According to the CDC, yes. There is very little difference between who conducts a nasal swab. The naso-pharyngeal specimens that were being collected earlier have slightly higher sensitivity but are uncomfortable, more risky for the collector and don’t have appreciably better findings. When someone collects a specimen at home there is some more risk that they mess something up, so it’s important to be sure you’re following instructions carefully when collecting, packaging, and sending off the specimen.
HEPA filters do reduce airborne pathogens. They are 99.97% efficient at filtering out naturally occurring viral particles down to 0.3 microns. It‘s critically important that they are of the highest quality and sized right for the space. When selecting a unit, you'll need to know how many cubic feet of air are enclosed in the area to be cleaned. Many portable HEPA units list what's called a clean air delivery rate. Both NIOSH and the CDC have excellent resources on this subject.
Check out the EPA’s guidelines here, or the CDC’s guidance on choosing filtration systems here.
Short answer: Yes. The plexiglass needs to be installed at the proper height but does provide an effective droplet barrier. However, there is still strong evidence that the virus is aerosolized, so it’s still important for employees and guests to wear masks as much as possible, and for you to have the best ventilation and air filtering you can get.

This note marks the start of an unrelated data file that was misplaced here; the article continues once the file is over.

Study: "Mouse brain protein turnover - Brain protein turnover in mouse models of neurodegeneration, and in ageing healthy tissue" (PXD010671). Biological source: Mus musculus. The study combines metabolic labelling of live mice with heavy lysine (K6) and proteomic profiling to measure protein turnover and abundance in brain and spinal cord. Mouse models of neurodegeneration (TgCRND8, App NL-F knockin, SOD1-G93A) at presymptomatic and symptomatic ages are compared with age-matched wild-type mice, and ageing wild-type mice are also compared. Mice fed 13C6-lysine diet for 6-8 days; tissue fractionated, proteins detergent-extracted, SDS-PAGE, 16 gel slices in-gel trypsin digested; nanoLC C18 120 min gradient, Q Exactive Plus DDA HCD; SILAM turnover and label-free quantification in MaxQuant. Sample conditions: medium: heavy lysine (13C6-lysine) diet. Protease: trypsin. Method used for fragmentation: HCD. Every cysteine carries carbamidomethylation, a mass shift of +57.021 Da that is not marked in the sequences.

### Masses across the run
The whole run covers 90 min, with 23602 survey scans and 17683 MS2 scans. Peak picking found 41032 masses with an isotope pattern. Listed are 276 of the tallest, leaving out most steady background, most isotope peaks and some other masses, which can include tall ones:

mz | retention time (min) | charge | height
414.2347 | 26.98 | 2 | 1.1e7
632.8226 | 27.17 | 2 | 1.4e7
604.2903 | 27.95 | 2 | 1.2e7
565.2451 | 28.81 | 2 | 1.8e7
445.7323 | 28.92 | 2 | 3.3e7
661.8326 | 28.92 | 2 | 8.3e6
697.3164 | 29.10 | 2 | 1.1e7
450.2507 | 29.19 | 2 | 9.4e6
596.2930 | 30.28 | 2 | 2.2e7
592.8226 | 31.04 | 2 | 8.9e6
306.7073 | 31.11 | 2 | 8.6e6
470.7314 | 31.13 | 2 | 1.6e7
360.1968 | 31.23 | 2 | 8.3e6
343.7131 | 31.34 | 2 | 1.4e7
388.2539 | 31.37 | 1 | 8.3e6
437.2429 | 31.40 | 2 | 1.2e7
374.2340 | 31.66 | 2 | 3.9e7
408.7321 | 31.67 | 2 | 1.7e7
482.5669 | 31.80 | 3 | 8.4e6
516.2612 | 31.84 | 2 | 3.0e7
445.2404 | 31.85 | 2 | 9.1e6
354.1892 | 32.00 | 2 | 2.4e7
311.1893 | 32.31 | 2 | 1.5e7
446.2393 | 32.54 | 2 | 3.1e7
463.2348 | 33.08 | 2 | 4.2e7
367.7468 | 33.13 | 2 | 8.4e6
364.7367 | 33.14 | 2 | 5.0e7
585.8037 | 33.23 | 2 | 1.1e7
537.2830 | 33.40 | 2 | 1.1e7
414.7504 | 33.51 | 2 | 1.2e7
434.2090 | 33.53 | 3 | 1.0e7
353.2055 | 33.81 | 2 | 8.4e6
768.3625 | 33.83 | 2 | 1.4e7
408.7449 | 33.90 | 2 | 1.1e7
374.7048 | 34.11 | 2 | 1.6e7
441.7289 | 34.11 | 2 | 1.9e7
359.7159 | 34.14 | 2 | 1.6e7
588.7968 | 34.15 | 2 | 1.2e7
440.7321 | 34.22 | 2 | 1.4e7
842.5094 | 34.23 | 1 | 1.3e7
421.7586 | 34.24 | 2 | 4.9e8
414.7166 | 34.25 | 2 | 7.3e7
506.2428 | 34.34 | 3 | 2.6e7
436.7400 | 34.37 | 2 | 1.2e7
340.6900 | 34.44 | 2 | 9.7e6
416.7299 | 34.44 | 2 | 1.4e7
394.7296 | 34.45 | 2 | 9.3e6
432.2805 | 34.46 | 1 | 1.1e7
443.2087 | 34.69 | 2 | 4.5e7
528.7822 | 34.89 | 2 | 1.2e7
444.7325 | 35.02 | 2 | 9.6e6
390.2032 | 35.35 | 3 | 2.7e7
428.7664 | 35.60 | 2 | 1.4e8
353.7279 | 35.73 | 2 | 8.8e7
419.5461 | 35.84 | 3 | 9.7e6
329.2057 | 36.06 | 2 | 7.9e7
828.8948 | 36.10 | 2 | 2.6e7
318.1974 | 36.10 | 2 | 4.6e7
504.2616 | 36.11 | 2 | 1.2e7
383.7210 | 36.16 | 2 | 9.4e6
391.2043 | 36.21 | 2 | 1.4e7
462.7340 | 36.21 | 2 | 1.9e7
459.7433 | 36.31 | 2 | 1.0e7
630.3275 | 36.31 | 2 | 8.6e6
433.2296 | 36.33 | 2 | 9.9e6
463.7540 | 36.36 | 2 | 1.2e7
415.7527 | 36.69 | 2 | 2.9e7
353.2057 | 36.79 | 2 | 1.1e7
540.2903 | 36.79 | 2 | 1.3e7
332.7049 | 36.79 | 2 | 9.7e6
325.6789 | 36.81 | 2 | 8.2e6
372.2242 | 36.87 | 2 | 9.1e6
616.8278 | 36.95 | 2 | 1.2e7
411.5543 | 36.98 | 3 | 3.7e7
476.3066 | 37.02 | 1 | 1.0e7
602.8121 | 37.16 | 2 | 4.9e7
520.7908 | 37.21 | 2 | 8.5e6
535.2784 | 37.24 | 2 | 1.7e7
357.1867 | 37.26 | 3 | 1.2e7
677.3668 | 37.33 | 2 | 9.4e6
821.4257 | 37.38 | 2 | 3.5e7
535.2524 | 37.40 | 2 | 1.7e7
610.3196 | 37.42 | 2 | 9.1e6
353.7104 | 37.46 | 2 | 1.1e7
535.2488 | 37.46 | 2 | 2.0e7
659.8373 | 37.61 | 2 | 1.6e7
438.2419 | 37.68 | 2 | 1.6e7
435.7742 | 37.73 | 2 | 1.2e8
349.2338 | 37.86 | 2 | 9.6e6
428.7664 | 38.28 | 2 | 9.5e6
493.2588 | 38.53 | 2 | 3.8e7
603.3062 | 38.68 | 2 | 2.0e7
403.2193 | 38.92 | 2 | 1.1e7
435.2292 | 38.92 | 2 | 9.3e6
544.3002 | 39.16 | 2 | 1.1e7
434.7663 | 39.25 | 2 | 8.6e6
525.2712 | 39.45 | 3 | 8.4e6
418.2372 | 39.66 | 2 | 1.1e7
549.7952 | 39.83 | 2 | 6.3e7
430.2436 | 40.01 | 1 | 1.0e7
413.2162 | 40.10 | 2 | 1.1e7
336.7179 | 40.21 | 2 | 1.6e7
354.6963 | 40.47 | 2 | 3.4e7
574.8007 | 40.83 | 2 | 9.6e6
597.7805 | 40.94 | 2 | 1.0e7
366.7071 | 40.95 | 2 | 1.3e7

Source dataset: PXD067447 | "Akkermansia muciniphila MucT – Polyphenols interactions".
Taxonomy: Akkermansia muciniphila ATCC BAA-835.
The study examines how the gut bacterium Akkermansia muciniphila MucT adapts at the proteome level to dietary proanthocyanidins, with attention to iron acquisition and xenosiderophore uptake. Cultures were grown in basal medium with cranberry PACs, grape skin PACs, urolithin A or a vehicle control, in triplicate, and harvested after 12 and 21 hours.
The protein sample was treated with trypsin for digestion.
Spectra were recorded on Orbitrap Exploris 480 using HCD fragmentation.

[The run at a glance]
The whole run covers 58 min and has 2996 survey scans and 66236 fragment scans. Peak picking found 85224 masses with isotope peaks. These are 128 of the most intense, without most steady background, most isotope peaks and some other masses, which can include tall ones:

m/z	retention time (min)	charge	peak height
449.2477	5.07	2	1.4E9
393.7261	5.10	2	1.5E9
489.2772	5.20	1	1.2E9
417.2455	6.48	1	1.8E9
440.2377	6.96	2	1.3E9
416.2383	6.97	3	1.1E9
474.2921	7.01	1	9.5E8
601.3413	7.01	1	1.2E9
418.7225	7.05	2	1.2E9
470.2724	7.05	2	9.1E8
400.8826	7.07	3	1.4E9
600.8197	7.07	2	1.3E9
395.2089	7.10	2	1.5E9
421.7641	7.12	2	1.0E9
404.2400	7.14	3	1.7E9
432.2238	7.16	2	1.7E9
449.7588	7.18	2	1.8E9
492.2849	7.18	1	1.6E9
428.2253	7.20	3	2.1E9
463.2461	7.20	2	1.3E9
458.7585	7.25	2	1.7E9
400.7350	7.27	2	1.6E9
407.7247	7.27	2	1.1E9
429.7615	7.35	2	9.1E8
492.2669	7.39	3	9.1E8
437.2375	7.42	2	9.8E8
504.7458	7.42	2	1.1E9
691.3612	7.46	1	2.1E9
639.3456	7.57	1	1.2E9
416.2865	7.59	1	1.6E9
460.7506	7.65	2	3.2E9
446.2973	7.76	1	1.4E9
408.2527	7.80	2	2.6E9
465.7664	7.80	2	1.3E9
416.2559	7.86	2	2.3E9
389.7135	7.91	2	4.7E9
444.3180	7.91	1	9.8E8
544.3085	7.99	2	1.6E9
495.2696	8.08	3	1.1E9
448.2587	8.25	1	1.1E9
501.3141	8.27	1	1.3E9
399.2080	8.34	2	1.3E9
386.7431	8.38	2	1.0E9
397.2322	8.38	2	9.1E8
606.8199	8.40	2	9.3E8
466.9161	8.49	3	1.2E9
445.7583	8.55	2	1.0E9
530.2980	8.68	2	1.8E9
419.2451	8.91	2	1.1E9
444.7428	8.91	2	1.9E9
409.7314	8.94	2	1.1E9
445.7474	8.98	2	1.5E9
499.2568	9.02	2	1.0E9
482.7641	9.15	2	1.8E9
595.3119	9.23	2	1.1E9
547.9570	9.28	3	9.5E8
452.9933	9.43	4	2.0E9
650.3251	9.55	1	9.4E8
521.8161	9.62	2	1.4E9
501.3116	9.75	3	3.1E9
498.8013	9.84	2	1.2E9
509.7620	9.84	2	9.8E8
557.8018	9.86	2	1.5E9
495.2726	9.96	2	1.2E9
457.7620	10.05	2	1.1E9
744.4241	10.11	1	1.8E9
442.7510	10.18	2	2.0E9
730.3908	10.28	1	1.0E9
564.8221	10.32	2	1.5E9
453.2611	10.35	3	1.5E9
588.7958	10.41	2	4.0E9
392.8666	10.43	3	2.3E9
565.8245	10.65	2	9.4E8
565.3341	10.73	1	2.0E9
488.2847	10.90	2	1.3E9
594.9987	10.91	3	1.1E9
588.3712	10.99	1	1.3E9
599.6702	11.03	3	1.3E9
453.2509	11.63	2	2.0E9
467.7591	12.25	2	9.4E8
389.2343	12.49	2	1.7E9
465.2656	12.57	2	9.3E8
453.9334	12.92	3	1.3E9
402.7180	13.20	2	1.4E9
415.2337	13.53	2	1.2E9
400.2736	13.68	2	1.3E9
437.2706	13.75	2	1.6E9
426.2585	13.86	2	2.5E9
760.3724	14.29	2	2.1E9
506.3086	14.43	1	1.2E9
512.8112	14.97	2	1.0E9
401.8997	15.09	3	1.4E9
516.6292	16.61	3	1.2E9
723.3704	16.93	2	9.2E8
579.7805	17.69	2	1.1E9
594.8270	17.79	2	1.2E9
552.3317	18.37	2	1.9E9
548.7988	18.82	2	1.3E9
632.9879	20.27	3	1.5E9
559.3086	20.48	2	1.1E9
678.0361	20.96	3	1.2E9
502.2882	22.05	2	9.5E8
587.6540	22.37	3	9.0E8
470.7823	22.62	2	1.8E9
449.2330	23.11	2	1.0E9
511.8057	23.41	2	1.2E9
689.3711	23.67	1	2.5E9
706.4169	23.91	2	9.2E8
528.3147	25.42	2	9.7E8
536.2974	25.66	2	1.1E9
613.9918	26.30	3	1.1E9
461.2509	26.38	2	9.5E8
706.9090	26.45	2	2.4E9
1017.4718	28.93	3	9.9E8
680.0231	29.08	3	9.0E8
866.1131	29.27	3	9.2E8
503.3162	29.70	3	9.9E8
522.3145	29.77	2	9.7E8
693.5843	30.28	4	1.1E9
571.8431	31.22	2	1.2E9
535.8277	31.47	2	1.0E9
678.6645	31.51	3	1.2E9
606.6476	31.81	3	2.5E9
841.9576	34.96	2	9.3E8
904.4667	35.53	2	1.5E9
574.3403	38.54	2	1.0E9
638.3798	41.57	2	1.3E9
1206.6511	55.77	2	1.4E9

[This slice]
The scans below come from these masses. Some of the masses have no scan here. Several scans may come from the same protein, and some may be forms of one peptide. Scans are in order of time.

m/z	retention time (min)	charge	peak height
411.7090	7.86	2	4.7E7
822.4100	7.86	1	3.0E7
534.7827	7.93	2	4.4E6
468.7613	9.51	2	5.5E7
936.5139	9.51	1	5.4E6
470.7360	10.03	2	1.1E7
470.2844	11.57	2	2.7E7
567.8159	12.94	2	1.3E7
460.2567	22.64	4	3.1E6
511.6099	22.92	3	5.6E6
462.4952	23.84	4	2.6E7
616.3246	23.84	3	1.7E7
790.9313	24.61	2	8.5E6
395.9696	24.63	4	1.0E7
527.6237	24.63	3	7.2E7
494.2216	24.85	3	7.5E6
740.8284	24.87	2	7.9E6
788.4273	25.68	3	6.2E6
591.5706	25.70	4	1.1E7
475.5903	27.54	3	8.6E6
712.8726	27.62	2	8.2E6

It is a very, very common symptom of COVID-19. Though the data differ based on how it’s measured, one study in Spain with over 800 COVID patients found that over half (about 53%) reported loss of taste and smell, and even more interesting, that for about one in five of them, it was the first symptom they experienced. They also found that it’s a more common symptom for younger people and less severe cases where people don’t need to be hospitalized. So, if you have a new loss of taste or smell, you should definitely take it seriously.
There is also a new study out of Egypt that shows that early treatment with corticosteroids may help improve loss of taste and smell. Although there are some stories of loss of taste and smell lasting 6 months or longer, only 7% have this symptom longer than 60 days.
We told the employee the following: “Please confirm in writing that your survey and first response were not truthful and that you do not and have not had ANY shortness of breath, whatsoever. Then we will connect with your manager and see if they are comfortable with you working given your original statements.” This may be a violation of your illness policy or other HR policies and may need some input from your team.
This is becoming more common as people start to understand the systems you (and we) have put into place, including what gets an exclusion vs. what doesn’t.
We learned a lot from this article about just how much testing accuracy changes based on symptoms, when the test was collected, and more.
Join us for a free webinar on a COVID Vaccine.
We'll be discussing everything employers need to know, and answering your questions live.
Tomorrow, Wednesday, Nov. 4th